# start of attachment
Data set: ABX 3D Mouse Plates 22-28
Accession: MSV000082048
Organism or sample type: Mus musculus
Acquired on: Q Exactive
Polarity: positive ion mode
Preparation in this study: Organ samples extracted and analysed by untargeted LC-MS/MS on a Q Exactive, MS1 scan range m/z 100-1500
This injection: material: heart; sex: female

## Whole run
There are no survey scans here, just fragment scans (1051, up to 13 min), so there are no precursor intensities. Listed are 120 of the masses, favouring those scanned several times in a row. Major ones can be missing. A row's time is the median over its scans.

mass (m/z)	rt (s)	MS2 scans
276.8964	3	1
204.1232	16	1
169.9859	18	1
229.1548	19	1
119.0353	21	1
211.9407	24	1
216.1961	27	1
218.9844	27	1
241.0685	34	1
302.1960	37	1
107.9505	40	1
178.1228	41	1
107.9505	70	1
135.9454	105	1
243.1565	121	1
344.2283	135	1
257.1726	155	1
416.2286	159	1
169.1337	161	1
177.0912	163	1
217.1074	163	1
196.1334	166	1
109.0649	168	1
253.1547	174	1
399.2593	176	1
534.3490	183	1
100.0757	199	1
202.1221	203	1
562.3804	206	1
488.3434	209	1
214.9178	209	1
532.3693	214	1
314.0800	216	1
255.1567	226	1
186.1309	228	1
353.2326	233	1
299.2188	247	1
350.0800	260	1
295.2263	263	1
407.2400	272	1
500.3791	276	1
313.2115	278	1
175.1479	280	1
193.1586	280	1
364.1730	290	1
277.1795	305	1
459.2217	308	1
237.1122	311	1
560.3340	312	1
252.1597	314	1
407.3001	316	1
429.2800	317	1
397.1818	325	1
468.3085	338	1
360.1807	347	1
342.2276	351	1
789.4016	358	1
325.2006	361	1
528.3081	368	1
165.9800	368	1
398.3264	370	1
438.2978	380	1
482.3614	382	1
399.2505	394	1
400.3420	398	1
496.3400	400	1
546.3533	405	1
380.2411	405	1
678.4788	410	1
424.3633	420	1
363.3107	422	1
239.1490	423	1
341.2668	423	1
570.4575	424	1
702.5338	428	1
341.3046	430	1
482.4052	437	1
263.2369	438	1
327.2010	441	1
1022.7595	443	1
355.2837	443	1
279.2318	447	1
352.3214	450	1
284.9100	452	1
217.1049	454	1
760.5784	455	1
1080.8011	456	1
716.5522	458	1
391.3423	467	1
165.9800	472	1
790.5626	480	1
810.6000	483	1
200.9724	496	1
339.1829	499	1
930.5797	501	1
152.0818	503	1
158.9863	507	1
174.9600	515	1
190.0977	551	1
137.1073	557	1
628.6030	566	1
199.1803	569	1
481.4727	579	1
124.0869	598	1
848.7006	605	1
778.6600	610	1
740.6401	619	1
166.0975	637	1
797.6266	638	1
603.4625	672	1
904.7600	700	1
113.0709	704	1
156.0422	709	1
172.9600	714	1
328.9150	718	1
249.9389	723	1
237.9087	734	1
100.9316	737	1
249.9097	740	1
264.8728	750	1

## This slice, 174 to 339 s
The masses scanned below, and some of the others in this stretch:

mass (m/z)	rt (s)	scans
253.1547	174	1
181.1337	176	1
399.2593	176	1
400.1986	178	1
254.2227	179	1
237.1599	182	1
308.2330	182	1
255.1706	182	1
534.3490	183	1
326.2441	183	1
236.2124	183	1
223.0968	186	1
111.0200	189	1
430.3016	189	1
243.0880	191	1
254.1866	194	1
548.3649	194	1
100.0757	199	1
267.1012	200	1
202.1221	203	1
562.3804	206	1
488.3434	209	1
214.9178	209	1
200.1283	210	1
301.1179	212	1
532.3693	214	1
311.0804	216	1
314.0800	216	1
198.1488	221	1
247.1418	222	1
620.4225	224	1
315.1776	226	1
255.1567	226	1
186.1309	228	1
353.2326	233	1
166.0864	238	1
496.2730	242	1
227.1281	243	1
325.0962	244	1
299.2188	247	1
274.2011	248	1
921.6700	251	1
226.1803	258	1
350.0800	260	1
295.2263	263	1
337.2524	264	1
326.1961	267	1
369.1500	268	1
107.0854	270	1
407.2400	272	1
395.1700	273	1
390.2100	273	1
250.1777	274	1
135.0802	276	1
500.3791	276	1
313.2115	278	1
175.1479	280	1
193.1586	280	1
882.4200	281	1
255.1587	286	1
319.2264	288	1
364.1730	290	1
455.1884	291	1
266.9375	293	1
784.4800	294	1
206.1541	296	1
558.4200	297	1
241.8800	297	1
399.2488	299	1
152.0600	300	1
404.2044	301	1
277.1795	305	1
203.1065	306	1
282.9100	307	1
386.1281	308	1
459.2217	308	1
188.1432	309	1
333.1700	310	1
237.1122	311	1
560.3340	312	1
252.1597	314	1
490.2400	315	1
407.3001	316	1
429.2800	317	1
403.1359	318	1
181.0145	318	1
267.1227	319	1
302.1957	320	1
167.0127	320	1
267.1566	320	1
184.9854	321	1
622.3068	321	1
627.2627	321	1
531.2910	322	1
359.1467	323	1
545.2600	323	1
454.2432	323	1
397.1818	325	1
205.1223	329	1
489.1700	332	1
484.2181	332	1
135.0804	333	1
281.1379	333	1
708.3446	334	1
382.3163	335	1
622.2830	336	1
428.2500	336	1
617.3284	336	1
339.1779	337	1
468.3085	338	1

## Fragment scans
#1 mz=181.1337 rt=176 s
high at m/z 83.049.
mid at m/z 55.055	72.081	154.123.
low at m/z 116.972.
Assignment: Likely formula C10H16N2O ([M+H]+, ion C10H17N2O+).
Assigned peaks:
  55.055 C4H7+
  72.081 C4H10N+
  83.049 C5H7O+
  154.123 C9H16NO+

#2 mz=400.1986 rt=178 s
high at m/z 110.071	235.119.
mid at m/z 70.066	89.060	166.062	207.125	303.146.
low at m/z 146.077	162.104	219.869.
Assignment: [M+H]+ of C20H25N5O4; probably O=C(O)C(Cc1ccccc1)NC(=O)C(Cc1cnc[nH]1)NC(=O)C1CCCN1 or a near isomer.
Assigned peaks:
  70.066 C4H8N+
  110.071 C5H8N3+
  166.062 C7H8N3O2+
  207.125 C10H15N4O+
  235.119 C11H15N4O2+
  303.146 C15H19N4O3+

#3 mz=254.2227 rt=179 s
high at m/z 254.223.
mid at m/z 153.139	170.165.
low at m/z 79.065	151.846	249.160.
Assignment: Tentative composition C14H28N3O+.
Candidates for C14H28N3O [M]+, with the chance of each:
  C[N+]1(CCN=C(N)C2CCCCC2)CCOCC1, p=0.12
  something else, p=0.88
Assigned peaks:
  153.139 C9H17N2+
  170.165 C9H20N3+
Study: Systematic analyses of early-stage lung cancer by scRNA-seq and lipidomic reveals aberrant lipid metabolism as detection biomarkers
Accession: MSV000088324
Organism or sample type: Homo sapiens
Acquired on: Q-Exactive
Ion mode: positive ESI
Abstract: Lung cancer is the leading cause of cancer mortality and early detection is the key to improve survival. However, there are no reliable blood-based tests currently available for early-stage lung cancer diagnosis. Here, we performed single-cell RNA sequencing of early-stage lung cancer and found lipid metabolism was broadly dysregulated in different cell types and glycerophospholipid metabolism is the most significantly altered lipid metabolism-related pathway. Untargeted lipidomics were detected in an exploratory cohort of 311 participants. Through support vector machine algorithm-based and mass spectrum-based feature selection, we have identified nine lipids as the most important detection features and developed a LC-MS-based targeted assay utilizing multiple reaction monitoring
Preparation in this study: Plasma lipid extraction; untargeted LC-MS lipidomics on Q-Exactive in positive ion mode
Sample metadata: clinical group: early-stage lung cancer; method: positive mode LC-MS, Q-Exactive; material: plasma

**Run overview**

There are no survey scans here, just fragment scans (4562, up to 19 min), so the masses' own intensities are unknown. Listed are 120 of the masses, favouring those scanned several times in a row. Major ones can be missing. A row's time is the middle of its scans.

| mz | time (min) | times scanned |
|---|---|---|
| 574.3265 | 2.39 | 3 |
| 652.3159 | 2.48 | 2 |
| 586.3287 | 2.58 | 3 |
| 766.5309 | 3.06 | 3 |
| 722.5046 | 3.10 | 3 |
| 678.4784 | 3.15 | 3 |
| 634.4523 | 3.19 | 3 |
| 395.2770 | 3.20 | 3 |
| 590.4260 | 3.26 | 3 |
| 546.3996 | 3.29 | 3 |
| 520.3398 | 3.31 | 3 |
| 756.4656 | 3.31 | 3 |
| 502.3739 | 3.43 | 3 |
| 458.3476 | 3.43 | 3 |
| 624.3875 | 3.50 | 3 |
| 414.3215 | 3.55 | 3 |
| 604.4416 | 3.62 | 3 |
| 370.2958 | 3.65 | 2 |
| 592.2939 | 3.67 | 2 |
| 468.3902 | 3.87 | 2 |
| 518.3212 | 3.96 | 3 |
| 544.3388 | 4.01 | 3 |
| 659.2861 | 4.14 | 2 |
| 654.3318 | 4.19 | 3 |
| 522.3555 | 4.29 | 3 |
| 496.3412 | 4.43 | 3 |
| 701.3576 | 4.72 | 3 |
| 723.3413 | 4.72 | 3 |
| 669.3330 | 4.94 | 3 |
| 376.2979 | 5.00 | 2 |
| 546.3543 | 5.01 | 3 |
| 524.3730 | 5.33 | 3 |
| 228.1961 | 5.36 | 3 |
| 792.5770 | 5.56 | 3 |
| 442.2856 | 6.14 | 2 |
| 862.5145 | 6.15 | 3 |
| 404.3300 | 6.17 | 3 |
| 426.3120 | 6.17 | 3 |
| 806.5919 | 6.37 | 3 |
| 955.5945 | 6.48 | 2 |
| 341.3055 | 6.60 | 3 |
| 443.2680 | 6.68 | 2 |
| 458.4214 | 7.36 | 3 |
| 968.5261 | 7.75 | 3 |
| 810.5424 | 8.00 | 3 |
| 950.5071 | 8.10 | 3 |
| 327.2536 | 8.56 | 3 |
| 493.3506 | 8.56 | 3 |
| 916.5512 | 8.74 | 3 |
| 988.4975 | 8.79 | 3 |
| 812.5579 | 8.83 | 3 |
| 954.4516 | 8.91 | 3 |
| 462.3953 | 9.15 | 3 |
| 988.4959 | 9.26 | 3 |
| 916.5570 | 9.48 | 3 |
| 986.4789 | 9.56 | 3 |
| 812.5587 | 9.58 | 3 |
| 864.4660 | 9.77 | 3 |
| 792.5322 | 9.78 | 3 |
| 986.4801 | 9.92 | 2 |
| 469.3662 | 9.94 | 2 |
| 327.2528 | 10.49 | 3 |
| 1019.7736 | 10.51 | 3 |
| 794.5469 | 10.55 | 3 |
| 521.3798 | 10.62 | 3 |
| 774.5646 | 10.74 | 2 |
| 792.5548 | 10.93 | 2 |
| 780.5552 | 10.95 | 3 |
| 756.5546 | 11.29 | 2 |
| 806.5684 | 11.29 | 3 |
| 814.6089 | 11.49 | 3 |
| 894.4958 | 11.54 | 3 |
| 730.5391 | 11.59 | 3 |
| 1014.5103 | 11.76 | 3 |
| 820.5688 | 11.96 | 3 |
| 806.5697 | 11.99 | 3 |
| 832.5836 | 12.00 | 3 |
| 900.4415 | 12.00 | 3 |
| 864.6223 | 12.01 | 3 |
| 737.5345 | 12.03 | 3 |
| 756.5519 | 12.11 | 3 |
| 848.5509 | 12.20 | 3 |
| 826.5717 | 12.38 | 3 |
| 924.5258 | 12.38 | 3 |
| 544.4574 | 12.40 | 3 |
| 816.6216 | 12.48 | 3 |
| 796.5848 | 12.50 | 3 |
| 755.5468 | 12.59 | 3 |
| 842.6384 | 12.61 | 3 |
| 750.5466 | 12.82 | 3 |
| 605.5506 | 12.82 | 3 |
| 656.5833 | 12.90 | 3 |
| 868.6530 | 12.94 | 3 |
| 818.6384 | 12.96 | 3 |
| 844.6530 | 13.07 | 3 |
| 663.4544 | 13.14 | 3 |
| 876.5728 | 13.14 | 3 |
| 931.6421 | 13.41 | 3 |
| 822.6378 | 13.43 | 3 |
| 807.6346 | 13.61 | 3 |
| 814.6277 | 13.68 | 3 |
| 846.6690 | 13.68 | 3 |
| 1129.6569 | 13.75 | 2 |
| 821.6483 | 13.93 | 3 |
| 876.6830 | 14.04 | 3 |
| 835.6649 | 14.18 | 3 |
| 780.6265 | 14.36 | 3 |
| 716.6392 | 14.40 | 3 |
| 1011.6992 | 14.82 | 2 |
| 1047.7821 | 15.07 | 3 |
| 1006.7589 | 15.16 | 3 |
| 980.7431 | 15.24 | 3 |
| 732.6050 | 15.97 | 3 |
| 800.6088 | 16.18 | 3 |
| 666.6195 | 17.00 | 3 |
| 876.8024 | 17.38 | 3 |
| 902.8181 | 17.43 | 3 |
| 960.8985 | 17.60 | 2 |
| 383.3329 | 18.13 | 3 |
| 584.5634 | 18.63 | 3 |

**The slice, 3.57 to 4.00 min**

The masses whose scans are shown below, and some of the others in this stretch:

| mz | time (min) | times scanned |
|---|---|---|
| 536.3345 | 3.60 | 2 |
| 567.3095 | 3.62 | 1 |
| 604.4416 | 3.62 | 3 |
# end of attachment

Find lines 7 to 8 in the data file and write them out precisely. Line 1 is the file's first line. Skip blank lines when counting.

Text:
This injection: material: heart; sex: female

## Whole run